Connecting the dots

First off, a confession: I am one of those “radical militant librarians” who objected to the invasions of privacy that were part and parcel of the Patriot Act ( Which is to say, I am a dyed-in-the-wool liberal. And while many who come here have probably figured that out, overall I’ve kept a fairly low political profile on this blog.

That ends today. So please feel free to skip over any of my posts that are not of interest … I will give them an index label “Politics” so you can be forewarned. And if you are on the Kindred Spirits list and would prefer not to be associated with my particular brand of politics, just let me know and I’ll remove your link from the list.


Inspired by Dee Mallon over at her newly retitled blog Pattern and Outrage  ( and Mo’s comment citing this article, I decided to put together a series of articles that have stuck in my mind over the past several months. You will note that some are mainstream media and some are not. Where possible, I’ve tried to corroborate facts, but the conclusions at the end are my own.

The first warning bell went off in my head when I read this New York Times op-ed piece in November ( In short, it pointed out how the Trump campaign used Facebook to win the election. This in particular was chilling: “One recent advertising product on Facebook is the so-called “dark post”: a newsfeed message seen by no one aside from the users being targeted. With the help of Cambridge Analytica, Mr. Trump’s digital team used dark posts to serve different ads to different potential voters, aiming to push the exact right buttons for the exact right people at the exact right times.”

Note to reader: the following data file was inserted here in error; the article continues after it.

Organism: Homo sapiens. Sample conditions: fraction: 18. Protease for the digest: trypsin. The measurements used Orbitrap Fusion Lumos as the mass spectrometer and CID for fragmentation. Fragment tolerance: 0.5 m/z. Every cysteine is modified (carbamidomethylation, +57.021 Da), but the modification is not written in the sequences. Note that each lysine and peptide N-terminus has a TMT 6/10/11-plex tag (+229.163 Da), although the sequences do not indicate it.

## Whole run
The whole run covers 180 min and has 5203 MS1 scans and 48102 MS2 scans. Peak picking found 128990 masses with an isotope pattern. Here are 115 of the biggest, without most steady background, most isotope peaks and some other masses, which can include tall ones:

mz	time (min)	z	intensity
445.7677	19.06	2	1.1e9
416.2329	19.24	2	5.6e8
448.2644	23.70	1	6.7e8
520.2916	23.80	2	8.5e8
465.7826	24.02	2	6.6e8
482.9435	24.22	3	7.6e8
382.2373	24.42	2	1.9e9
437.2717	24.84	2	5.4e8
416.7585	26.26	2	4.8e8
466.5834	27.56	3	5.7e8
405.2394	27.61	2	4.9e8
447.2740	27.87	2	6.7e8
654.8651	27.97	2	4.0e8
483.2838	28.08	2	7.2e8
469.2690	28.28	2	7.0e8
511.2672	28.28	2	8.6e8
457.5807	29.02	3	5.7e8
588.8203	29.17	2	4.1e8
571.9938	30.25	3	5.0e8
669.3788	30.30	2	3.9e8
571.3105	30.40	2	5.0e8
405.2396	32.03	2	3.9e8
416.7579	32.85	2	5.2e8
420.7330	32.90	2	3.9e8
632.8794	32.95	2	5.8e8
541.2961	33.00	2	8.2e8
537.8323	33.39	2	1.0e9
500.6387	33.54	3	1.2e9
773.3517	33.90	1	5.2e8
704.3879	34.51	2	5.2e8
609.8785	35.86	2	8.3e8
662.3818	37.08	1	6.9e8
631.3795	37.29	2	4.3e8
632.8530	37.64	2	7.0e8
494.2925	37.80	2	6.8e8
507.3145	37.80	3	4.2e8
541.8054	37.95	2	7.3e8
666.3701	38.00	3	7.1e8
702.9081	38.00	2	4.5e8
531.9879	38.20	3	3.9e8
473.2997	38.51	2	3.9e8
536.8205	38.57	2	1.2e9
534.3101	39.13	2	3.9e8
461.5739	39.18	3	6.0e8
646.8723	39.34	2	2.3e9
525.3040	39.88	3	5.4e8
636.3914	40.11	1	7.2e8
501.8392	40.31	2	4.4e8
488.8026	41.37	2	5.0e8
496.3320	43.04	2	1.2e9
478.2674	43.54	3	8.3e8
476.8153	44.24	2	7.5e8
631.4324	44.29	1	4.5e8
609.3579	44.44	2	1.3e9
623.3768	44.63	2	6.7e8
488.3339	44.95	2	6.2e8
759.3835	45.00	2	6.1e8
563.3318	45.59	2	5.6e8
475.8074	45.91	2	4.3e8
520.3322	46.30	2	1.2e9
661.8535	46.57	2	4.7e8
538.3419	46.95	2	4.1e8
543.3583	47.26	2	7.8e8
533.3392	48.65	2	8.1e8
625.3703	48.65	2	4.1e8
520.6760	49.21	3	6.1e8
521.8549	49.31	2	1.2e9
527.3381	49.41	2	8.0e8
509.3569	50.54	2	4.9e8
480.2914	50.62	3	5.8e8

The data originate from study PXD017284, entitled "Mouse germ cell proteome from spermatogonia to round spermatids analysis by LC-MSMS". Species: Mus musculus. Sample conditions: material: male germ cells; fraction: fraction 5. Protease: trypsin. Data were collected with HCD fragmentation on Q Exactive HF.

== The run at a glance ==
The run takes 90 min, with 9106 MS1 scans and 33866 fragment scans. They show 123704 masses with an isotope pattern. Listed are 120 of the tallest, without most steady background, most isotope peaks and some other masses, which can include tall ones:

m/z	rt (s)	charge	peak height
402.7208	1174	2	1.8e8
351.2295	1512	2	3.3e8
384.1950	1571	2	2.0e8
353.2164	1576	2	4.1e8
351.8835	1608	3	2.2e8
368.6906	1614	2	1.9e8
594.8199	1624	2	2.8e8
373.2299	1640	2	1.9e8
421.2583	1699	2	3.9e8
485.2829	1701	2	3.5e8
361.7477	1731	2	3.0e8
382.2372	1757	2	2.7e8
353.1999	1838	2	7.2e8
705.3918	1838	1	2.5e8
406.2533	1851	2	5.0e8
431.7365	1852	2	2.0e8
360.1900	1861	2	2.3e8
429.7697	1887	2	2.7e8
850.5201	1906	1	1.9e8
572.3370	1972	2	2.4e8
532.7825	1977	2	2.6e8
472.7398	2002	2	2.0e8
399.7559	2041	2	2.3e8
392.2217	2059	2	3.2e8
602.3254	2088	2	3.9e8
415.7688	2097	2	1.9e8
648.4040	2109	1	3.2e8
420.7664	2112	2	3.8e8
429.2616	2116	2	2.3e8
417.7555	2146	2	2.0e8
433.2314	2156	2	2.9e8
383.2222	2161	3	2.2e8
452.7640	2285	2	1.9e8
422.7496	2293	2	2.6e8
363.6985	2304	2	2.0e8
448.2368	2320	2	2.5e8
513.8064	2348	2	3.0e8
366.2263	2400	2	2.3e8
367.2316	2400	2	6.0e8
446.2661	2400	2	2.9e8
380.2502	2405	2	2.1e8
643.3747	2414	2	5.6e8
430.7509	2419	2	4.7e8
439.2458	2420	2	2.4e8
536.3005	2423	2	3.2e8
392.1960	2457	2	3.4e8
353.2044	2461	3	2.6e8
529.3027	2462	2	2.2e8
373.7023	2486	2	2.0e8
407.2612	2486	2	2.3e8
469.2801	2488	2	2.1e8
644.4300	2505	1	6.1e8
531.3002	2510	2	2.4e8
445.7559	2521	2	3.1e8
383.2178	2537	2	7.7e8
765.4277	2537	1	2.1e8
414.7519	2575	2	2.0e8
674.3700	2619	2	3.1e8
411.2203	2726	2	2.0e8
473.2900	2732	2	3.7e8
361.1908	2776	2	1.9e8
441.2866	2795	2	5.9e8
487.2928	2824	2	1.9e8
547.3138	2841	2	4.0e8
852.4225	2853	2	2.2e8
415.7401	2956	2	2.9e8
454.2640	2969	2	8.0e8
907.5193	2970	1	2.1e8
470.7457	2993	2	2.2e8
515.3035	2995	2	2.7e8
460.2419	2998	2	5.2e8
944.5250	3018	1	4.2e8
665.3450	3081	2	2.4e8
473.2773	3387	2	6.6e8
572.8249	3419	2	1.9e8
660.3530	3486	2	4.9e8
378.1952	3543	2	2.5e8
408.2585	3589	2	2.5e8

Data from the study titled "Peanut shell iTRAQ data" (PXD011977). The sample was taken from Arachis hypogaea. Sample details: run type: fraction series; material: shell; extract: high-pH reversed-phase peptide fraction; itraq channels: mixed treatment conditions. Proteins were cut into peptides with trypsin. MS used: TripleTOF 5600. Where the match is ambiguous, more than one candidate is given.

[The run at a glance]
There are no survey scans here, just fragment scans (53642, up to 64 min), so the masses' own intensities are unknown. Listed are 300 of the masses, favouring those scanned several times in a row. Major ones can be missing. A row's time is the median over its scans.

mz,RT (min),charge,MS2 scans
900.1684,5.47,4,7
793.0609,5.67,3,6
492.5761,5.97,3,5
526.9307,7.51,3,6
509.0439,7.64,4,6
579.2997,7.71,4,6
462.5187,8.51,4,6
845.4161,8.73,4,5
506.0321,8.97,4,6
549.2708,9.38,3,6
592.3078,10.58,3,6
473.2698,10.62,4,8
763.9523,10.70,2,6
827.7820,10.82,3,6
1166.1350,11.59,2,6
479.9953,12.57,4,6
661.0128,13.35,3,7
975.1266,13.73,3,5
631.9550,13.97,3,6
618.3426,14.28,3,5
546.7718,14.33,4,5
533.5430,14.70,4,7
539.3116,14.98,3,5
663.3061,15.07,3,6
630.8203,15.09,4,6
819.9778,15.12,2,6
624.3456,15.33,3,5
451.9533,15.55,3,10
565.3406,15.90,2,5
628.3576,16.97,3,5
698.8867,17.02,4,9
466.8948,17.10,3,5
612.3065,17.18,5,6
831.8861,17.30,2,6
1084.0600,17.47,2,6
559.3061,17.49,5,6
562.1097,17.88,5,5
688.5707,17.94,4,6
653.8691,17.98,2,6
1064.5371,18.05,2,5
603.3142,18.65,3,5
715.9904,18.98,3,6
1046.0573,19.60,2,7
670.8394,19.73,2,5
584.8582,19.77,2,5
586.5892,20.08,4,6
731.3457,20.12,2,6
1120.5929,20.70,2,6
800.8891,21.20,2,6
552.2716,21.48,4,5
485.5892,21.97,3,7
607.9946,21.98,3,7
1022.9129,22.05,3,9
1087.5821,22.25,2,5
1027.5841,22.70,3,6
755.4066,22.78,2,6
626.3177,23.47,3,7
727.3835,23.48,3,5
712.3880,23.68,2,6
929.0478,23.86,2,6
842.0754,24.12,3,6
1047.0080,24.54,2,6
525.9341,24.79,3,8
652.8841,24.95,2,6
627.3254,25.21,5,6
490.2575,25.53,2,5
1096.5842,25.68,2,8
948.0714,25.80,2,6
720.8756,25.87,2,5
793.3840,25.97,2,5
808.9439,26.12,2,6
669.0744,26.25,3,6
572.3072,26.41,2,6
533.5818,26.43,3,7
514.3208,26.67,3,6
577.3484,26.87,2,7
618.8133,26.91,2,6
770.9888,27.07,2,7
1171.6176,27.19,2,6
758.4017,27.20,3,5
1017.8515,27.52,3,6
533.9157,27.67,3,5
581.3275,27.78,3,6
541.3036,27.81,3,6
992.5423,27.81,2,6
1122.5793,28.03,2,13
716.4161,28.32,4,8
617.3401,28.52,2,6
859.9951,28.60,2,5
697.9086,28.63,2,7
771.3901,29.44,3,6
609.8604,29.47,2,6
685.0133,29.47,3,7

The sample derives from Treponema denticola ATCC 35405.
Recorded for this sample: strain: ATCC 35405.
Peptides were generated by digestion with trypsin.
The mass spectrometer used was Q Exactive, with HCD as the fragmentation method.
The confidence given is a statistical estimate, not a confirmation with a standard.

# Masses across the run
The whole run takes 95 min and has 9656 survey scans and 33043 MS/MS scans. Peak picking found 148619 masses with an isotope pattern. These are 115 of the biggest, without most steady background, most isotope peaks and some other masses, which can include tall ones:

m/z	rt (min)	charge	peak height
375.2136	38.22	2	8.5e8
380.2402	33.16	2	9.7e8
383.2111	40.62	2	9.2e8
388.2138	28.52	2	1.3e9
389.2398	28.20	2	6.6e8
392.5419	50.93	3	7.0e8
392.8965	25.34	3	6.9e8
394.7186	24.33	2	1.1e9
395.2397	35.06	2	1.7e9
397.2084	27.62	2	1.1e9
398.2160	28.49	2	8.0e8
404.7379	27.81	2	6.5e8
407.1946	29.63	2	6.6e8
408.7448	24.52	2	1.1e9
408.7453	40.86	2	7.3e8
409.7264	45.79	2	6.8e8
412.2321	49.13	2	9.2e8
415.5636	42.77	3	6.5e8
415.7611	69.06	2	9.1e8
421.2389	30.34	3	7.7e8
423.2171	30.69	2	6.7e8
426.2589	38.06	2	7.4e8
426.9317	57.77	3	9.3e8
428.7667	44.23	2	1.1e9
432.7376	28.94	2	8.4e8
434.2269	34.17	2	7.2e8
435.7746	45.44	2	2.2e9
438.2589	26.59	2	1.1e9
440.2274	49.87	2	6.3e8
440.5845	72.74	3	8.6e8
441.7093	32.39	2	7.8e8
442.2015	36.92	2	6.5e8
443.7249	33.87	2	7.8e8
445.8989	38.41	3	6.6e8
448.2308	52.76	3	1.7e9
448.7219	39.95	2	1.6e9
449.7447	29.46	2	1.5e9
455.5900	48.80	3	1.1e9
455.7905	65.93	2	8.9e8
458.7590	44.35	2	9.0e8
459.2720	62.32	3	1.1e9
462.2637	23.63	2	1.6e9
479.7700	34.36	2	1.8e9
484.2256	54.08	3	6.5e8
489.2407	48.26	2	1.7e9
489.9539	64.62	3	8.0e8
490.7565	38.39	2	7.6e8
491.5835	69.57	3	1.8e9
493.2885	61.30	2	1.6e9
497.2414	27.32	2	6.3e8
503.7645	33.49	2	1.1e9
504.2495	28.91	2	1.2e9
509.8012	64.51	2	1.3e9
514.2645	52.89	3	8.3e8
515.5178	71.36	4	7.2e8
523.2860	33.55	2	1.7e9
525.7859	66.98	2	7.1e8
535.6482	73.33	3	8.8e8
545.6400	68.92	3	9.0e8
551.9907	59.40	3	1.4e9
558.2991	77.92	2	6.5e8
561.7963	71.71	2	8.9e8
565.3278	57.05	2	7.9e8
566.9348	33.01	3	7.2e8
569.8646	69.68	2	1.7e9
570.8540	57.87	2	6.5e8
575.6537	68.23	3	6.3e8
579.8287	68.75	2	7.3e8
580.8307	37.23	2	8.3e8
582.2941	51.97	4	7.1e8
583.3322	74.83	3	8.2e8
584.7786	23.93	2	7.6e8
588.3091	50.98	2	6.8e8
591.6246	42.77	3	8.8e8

More recently, an Internet meme purportedly by Heather Richardson at Boston College started making the rounds. I was able to find a verified version of it here: She warned that, like a magician’s sleight of hand, what you are looking at in terms of political activity such as the Immigration Ban, may actually be cover for another, more sinister event. 
Which brings me to this article in the Huffington Post, which actually appeared before many in the more traditional media picked it up Thomas Homan has been appointed the new head of ICE, which is responsible for deportation. This is what the Washington Post had to say about him in April 2016
Here’s what I’m getting at. I’m pretty sure that advisors such as Steve Bannon have more on their minds than winning an election. For instance, all that psychometric data collected by Cambridge Analytica in 2016 could now be used to send “dark posts” to individuals who would be inclined to identify people they think might be illegal immigrants. Which is not to say that those people actually are illegal, as the recent chaos at national airports over the Executive Order on immigration clearly demonstrated. But even if purported “illegals” were eventually cleared, their lives would be significantly disrupted.
Is this a wild-eyed conspiracy theory? Or have I connected some dots that need to be explored?